Concurrent Analysis of Multiple Indicators
Although supportive laws and policies may exist, their coexistence with other laws and policies that impede access to services highlights the need for in-depth analysis of all available information. For example, effectively assessing national legal and policy environments requires knowledge about whether countries report the existence of nondiscrimination laws or policies which specify protections for identified vulnerable subpopulations; whether they report the existence of laws, regulations or policies that present obstacles to their ability to deliver effective HIV prevention, treatment, care and support for these same populations; the explanatory comments provided alongside the answers to both of these questions; and other relevant additional comments in the narrative report. It is only by analyzing data from these various sources, along with determining whether those responsible for implementation and those affected are aware of the legal and policy environment, that one can develop a realistic picture of HIV-related laws and policies, their impact on access to HIV services and on the lives of people living with HIV, and other affected populations.
Data Limitations and Efforts to Overcome Them
Specificity of Content of Relevant Policies
Although it is useful to ascertain the existence of laws and policies, a necessary next step is to examine their content, scale, scope and quality, as well as the related program coverage. For example, despite a relatively high percentage of countries (64%) reporting a policy prohibiting HIV screening for general employment purposes, such policies rarely consider the informal sector (including microfinance initiatives and small enterprises). Capturing the limitations of such workplace (and other) policies can highlight areas where reform is needed.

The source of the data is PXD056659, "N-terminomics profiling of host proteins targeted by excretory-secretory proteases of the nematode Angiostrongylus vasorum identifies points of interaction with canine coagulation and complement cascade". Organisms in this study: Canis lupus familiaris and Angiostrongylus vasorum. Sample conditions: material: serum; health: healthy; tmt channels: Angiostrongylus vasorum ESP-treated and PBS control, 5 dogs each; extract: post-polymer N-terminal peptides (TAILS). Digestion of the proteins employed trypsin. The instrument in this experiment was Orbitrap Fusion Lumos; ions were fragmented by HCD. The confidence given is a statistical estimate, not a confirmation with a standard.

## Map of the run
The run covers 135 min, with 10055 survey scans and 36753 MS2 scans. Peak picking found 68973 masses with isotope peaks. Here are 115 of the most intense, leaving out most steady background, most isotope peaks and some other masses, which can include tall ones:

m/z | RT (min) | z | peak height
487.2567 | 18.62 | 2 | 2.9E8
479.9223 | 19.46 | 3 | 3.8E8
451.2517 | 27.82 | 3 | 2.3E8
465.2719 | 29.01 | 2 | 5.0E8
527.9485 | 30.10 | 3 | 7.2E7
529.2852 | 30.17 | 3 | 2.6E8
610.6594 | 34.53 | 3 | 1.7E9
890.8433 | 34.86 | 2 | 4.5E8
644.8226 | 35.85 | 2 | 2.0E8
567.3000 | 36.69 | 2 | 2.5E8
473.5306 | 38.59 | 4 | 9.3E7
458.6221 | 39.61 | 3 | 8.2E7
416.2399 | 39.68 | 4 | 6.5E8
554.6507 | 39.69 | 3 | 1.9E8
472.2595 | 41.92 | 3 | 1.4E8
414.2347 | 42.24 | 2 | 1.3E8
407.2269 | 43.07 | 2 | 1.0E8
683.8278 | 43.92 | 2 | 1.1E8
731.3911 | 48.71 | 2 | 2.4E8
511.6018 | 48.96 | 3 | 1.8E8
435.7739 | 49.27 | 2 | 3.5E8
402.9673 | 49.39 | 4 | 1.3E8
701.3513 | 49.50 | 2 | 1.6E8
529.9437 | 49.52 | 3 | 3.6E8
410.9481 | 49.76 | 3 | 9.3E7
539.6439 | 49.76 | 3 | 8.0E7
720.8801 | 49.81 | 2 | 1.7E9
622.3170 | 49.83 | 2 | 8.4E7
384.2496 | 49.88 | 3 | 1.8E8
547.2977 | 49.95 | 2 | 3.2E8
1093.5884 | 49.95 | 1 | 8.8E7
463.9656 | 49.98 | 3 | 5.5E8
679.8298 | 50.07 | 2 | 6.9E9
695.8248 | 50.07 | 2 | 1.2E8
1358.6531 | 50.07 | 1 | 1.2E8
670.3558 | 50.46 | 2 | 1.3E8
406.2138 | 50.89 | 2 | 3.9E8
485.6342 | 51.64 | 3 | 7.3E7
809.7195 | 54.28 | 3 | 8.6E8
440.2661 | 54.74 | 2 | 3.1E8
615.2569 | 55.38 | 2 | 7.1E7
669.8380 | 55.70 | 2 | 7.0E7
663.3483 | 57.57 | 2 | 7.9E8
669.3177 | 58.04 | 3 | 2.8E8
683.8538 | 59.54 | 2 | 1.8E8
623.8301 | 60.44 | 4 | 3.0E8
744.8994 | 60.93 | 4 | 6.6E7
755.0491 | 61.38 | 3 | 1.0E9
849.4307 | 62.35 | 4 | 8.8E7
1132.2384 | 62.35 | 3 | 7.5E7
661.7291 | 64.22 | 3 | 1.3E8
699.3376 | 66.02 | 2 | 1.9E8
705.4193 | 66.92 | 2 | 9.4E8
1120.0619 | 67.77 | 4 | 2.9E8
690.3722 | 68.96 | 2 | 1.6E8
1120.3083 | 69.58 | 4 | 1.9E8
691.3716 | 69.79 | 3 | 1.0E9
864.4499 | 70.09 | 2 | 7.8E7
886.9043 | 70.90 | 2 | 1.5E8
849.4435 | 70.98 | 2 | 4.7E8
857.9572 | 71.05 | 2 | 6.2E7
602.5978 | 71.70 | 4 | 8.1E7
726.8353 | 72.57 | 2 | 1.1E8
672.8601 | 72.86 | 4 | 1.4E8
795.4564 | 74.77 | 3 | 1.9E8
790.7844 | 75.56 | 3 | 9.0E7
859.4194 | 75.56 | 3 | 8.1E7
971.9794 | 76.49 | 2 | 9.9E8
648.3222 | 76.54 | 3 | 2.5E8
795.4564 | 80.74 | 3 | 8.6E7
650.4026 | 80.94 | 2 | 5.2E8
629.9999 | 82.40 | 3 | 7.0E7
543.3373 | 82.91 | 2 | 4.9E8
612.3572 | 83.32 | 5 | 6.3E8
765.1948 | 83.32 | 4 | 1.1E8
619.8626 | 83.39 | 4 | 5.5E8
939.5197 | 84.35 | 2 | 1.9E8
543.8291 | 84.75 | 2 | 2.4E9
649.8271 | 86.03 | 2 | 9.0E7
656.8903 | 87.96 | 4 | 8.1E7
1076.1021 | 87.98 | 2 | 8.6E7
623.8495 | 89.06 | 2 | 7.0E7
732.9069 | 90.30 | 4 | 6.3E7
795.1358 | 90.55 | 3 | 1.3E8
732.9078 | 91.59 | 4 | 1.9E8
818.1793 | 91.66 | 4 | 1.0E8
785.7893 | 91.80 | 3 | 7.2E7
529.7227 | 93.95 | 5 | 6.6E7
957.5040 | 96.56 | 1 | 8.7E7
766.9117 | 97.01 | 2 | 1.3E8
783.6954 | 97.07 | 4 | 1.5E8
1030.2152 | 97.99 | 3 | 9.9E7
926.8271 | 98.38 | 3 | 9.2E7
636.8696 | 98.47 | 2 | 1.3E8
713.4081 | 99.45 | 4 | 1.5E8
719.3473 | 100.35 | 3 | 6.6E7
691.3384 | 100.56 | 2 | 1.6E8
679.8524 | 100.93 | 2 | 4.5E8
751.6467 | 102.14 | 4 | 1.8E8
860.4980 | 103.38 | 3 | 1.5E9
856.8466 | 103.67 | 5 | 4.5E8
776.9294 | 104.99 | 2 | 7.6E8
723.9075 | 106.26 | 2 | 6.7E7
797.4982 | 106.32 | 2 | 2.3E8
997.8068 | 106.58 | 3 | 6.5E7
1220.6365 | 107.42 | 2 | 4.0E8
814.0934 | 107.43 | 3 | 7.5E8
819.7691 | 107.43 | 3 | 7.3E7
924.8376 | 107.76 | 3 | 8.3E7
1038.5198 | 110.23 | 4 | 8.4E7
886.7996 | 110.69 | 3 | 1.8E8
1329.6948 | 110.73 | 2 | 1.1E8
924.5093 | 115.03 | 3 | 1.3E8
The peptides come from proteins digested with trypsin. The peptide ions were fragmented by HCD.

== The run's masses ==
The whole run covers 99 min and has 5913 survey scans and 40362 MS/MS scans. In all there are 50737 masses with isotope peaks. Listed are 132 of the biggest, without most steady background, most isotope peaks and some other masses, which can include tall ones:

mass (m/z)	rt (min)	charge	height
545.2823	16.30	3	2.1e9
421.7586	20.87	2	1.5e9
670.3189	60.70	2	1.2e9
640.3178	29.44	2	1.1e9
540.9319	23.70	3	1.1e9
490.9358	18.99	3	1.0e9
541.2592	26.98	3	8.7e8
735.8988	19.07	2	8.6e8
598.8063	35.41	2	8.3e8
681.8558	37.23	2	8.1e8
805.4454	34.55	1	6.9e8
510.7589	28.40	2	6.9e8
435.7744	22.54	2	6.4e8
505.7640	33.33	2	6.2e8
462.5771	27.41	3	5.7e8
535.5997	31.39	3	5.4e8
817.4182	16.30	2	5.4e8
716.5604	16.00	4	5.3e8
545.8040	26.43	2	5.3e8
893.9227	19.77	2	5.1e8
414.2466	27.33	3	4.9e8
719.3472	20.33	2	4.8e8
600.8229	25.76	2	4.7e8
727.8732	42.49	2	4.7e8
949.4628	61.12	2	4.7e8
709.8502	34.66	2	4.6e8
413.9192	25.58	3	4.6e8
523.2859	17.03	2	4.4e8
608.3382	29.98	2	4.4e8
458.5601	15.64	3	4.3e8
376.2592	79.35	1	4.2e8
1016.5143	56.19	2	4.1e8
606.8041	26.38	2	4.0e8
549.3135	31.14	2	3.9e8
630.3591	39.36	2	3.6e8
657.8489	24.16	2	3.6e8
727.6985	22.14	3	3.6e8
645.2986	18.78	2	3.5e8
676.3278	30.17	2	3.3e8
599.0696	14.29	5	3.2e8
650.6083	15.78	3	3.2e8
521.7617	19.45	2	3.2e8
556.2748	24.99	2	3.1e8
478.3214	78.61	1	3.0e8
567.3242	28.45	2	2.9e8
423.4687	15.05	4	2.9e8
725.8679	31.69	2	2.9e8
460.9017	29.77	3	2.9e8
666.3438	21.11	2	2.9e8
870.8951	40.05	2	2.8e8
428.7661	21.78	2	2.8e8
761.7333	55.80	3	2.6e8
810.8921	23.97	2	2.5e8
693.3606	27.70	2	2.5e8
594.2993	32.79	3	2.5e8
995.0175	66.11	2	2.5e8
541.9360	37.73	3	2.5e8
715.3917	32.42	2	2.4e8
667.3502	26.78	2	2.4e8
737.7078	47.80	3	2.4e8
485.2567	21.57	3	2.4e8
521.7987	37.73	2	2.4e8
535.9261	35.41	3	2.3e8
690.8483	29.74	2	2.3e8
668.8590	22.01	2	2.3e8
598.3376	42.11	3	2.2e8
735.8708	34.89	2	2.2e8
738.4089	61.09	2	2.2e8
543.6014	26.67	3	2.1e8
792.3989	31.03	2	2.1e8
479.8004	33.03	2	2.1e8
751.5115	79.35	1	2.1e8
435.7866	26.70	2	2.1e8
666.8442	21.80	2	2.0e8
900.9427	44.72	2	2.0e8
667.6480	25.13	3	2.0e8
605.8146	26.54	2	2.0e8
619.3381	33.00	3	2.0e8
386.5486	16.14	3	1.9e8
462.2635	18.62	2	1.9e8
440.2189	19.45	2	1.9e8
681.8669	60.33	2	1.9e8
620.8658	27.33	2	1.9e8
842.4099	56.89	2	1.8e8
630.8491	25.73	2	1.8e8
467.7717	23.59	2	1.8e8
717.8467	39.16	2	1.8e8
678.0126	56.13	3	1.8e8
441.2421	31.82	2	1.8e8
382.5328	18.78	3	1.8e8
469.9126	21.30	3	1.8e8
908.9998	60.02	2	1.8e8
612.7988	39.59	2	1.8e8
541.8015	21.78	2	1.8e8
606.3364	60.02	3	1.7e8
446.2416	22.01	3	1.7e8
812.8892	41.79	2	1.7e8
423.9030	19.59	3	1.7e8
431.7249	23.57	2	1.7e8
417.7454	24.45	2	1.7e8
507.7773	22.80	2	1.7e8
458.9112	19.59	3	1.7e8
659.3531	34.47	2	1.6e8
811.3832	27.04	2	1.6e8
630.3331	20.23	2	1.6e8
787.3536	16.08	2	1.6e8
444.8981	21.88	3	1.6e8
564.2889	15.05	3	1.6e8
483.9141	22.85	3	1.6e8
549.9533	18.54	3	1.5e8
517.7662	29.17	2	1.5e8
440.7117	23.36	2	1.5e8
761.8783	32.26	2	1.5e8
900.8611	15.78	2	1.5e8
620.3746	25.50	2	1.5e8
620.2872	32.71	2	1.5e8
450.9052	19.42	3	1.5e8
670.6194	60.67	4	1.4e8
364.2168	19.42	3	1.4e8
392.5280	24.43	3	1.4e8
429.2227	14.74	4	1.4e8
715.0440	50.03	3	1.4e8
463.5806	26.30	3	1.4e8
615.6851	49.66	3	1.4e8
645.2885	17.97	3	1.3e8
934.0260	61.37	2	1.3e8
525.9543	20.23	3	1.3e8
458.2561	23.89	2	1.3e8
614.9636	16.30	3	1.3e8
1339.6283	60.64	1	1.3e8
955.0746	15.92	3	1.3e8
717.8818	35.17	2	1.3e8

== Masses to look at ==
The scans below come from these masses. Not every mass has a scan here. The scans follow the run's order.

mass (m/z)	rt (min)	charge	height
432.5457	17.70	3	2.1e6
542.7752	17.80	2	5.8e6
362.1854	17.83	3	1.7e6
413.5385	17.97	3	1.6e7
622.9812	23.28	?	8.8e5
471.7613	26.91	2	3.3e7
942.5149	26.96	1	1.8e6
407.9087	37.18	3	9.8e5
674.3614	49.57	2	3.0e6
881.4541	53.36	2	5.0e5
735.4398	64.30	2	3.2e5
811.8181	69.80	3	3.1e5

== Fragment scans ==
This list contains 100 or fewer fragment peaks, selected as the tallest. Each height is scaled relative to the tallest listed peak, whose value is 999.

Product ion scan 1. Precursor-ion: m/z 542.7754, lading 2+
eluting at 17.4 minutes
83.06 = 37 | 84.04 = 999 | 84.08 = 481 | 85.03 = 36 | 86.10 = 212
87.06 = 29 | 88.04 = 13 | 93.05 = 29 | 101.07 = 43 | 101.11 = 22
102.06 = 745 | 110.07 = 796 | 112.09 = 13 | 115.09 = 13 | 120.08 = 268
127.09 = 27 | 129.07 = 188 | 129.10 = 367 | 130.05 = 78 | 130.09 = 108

Implementation of Laws and Policies
Even with increasingly supportive legal and policy environments being introduced in many countries, their positive impact will only be realized through implementation and ongoing monitoring and evaluation. The existence of legislation does not necessarily translate into implementation if, for example, there is no dedicated financial allocation to state or provincial levels in the budget or policy directive. It is positive that governments have noted shortcomings in this area, but it is critical that the issues this raises are considered in interpretation of any NCPI data going forward.
National-Level Monitoring of Human Rights in the HIV Response
The indicators in the human rights section of the NCPI were designed to capture information relating to the main components of a rights-based approach to HIV. The lack of indicators in use within countries to monitor and evaluate the range of human rights concerns relating to these UNGASS commitments is a gap that needs to be addressed. Many of the other UNGASS indicators have been incorporated into national monitoring and evaluation frameworks, and the NCPI indicators could usefully be included in those frameworks as well. This could improve governmental accountability for their HIV-related human rights commitments and encourage countries to invest greater effort on this front.
Clarity Around Vulnerable Subpopulations